Source: Gazettenet.com

Northampton City Council rejects federal Secure Communities program

By DAN CROWLEY

August 19, 2011

Photo: Council rejects federal immigration program

JERREY ROBERTS

A group from Alliance to Develop Power, front, holds signs as the The Raging Grannies, back right, sing during a civil rights rally Thursday on the steps of Northampton City Hall. The City Council later unanimously approved a resolution condemning the federal immigration law enforcement program known as Secure Communities.

northampton – The City Council delivered another strong message in support of civil rights Thursday by unanimously approving a resolution that condemns a controversial federal immigration law enforcement program known as Secure Communities.

The resolution calls for city employees and police to shun participation in the program run by the U.S. Immigration and Custom Enforcement agency (ICE), which uses fingerprints that local police share with the FBI to cross-reference immigrants against its databases. The resolution also asks all city employees to avoid participation in other federal immigration laws that call into question fundamental rights under the state and U.S. constitutions.

“I think this is a very important statement for us to make,” said Council President David J. Narkewicz, who co-sponsored the resolution along with Ward 4 City Councilor Pamela Schwartz and Police Chief Russell P. Sienkiewicz.

Narkewicz was speaking before a throng of supporters who packed the Council Chambers, including Northampton attorney William C. Newman, who directs the western Massachusetts office of the American Civil Liberties Union. Newman delivered an impassioned plea to the council to throw its support behind the measure, which involved input from the ACLU, Bill of Rights Defense CommitteeAmerican Friends Service Committee and citizens working under the group Preserving Our Civil Rights.

“It breaks down trust between a community and police,” Newman said of the federal program. “It decreases public safety.”

On its website, ICE describes the purpose of its fingerprint database checks this way: “If these checks reveal that an individual is unlawfully present in the United States or otherwise removable due to a criminal conviction, ICE takes enforcement action – prioritizing the removal of individuals who present the most significant threats to public safety as determined by the severity of their crime, their criminal history, and other factors, as well as those who have repeatedly violated immigration laws.”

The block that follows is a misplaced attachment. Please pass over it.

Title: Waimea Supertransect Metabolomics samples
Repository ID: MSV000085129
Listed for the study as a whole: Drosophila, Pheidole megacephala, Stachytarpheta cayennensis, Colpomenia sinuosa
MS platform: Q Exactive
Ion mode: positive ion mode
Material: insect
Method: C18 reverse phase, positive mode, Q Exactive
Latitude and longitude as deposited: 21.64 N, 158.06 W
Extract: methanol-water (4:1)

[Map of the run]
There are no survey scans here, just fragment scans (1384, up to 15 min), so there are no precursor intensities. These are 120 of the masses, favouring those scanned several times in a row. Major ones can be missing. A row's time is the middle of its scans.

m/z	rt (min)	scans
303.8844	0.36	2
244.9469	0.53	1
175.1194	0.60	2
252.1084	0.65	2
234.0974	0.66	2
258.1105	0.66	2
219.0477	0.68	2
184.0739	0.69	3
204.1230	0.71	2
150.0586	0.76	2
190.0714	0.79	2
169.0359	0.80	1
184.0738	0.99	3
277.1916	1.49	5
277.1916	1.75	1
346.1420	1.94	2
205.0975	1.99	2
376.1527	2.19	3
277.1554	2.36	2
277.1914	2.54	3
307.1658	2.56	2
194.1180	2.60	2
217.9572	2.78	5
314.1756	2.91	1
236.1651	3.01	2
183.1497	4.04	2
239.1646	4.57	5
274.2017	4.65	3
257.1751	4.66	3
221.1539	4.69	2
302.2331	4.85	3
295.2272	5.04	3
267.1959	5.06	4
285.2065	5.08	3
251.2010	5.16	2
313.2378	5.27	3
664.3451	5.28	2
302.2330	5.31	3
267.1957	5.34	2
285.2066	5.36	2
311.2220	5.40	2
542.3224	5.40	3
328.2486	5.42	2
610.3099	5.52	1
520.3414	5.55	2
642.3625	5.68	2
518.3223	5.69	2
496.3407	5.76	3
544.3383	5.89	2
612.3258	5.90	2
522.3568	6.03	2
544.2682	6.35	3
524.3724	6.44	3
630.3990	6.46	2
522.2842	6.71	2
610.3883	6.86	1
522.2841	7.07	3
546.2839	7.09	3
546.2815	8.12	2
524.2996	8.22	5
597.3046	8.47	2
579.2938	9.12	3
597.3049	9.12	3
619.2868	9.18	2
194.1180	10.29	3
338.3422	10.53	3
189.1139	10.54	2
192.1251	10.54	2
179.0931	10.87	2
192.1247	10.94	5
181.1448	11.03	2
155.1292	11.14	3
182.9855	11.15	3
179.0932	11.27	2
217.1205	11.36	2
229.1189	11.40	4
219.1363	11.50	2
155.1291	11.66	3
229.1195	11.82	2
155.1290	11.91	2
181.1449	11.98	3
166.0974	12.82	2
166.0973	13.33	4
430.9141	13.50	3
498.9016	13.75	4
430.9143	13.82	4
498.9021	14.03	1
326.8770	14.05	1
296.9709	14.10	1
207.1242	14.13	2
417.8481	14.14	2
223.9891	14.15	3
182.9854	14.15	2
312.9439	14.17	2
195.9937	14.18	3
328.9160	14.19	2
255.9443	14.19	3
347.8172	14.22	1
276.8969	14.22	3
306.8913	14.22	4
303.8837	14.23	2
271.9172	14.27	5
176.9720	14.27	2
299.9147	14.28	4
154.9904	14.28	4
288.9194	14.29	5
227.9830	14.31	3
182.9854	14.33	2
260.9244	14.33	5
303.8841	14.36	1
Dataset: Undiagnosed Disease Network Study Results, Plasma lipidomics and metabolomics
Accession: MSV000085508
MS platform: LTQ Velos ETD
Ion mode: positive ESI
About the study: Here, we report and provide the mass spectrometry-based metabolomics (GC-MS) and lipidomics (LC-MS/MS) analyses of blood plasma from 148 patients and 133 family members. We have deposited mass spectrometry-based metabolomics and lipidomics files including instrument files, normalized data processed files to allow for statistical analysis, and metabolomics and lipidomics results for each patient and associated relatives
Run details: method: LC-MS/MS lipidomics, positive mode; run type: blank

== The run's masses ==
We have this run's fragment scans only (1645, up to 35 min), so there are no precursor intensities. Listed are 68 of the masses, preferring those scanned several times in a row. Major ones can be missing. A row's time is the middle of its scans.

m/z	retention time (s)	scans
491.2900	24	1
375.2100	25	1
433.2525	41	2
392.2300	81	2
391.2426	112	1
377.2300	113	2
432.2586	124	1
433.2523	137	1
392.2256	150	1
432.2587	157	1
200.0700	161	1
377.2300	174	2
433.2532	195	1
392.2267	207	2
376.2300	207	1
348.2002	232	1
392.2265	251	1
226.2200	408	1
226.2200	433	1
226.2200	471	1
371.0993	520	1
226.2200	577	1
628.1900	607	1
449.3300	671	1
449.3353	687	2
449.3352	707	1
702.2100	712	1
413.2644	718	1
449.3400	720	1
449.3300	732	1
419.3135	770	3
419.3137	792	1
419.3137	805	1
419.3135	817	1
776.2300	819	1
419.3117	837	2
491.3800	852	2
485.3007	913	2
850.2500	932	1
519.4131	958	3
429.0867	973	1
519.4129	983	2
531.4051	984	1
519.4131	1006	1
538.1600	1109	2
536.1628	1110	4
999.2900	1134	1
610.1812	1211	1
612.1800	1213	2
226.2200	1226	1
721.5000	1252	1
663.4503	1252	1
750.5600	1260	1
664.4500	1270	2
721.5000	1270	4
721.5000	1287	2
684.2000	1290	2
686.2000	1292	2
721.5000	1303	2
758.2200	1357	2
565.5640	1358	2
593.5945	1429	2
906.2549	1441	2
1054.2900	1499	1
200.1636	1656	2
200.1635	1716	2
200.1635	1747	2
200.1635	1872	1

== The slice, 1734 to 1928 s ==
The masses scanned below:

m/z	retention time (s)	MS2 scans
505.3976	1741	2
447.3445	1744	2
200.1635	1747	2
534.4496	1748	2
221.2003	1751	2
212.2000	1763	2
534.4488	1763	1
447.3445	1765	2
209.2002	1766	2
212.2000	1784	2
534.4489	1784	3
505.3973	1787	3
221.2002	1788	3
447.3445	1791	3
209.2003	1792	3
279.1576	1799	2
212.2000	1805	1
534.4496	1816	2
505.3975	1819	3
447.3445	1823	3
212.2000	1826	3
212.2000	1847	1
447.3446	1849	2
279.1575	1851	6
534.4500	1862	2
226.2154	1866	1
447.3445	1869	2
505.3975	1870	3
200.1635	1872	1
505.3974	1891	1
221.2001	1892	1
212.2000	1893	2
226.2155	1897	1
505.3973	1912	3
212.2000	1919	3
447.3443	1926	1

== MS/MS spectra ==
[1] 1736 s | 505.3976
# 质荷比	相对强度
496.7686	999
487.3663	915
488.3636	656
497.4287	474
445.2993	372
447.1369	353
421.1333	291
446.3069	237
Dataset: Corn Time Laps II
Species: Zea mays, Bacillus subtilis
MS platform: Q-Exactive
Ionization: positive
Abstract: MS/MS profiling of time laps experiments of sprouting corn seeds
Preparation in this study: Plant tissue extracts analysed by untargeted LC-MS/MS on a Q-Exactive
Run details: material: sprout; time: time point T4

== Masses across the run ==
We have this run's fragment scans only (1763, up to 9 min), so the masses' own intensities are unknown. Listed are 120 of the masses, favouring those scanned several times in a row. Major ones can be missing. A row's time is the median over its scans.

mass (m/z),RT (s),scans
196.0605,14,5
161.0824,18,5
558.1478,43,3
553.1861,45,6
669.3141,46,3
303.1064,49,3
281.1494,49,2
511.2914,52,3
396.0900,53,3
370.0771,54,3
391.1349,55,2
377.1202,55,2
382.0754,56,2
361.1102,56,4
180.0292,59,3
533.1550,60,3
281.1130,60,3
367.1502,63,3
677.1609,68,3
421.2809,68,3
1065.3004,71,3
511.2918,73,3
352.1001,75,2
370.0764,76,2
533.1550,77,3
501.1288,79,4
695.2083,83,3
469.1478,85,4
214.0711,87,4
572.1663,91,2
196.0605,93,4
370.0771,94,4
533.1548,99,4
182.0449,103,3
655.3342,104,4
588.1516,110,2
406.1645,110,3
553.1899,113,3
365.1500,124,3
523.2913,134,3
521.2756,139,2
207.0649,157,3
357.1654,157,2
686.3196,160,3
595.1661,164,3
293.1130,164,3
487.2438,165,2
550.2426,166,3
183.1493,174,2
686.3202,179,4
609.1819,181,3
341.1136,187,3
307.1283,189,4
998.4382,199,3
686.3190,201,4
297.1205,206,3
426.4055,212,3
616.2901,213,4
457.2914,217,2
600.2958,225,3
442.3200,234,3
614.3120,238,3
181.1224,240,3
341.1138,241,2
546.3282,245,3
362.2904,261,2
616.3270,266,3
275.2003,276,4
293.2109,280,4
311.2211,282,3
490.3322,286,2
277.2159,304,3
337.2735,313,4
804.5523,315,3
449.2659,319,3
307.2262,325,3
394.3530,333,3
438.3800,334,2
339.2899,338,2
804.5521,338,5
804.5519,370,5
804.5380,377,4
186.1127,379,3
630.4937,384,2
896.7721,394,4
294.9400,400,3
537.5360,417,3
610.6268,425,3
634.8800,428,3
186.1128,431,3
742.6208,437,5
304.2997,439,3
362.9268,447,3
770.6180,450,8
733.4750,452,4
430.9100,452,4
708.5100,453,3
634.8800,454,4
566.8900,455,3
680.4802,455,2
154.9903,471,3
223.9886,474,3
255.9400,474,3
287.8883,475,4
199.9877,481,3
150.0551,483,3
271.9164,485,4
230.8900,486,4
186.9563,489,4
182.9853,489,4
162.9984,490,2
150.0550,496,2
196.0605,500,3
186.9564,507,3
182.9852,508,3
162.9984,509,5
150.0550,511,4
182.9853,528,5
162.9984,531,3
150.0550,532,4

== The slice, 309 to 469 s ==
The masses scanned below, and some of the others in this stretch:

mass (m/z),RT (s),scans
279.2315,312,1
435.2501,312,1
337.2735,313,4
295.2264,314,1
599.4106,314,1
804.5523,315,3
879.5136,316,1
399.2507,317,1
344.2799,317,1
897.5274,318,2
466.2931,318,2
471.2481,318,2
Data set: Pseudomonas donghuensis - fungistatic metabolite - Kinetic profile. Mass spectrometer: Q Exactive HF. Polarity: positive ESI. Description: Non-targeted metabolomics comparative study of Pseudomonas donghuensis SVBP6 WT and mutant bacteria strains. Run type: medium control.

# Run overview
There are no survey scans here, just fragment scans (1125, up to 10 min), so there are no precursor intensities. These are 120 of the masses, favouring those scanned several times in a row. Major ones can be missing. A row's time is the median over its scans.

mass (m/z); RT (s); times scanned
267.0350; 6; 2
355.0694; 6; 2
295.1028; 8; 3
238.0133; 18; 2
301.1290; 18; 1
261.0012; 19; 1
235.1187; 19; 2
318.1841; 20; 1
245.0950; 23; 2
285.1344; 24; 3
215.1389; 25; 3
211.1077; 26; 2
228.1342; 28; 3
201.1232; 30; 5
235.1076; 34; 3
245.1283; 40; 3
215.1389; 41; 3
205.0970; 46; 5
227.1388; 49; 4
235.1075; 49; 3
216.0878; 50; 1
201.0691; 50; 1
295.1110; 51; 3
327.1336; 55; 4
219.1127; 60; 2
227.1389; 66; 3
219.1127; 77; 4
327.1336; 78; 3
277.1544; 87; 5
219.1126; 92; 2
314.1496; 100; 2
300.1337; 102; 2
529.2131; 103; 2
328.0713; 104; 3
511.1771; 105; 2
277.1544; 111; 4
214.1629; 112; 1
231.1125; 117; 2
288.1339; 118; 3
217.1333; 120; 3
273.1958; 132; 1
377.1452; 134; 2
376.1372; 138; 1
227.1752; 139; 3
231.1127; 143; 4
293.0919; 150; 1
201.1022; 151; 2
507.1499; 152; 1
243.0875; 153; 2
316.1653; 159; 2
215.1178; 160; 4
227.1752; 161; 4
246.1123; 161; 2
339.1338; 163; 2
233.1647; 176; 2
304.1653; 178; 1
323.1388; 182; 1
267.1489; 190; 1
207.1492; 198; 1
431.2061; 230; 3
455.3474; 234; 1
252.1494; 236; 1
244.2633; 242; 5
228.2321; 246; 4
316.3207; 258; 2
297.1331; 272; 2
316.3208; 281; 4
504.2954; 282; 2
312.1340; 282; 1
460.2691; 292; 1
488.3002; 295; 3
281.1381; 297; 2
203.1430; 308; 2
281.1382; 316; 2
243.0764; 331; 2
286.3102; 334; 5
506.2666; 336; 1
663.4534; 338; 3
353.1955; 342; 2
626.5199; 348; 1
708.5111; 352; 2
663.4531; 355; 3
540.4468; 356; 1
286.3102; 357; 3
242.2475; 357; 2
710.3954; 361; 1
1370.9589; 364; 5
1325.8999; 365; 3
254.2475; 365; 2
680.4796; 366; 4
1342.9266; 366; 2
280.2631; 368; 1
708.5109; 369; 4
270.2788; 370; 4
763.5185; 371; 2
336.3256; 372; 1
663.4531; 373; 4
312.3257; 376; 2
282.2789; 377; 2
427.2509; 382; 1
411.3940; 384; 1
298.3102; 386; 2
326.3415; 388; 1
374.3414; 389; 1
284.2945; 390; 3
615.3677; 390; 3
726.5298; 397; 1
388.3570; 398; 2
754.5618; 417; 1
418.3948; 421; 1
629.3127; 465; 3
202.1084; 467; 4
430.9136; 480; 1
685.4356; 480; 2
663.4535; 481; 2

But Newman said Secure Communities has been an “utter failure,” because the vast majority of immigrants detained and deported under the program have no criminal records.

“There are very few statements from government officials that say, ‘yes, we should keep this program,” Newman said.

State officials also have come out against Secure Communities. Boston Mayor Thomas M. Menino last month condemned the program, saying it was souring relations between immigrants and law enforcement, and Gov. Deval Patrick has refused to expand it to the State Police. Northampton now joins Springfield as the only two western Massachusetts cities or towns to endorse measures opting out of the program, after several residents speaking before the council Thursday called it a divisive program that allows racial profiling.

“It’s just pure racism,” said Amy Bookbinder of Leeds.

Sienkiewicz, Northampton’s police chief, earlier said the bulk of the resolution reaffirms the Police Department’s commitment to not violate people’s rights. The resolution states that city employees and police “shall not monitor, stop, detain, question, interrogate or search a person for the purpose of determining that individual’s immigration status,” and that “Officers shall not inquire about the immigration status of any crime victim, witness or suspect, unless such information is directly relevant to the investigation, nor shall they refer such information to federal immigration enforcement authorities unless the information developed is directly relevant.”

Emma Roderick, a campaign coordinator for the Bill of Rights Defense Committee, among others, said it is important for immigrants, many of whom become productive members of society, to have access to police and public safety services without fear of detention and deportation.

“Immigrants are far more likely to be the targets of crime rather than the perpetrators of crime,” she said.

Dan Crowley can be reached at dcrowley@gazettenet.com.

 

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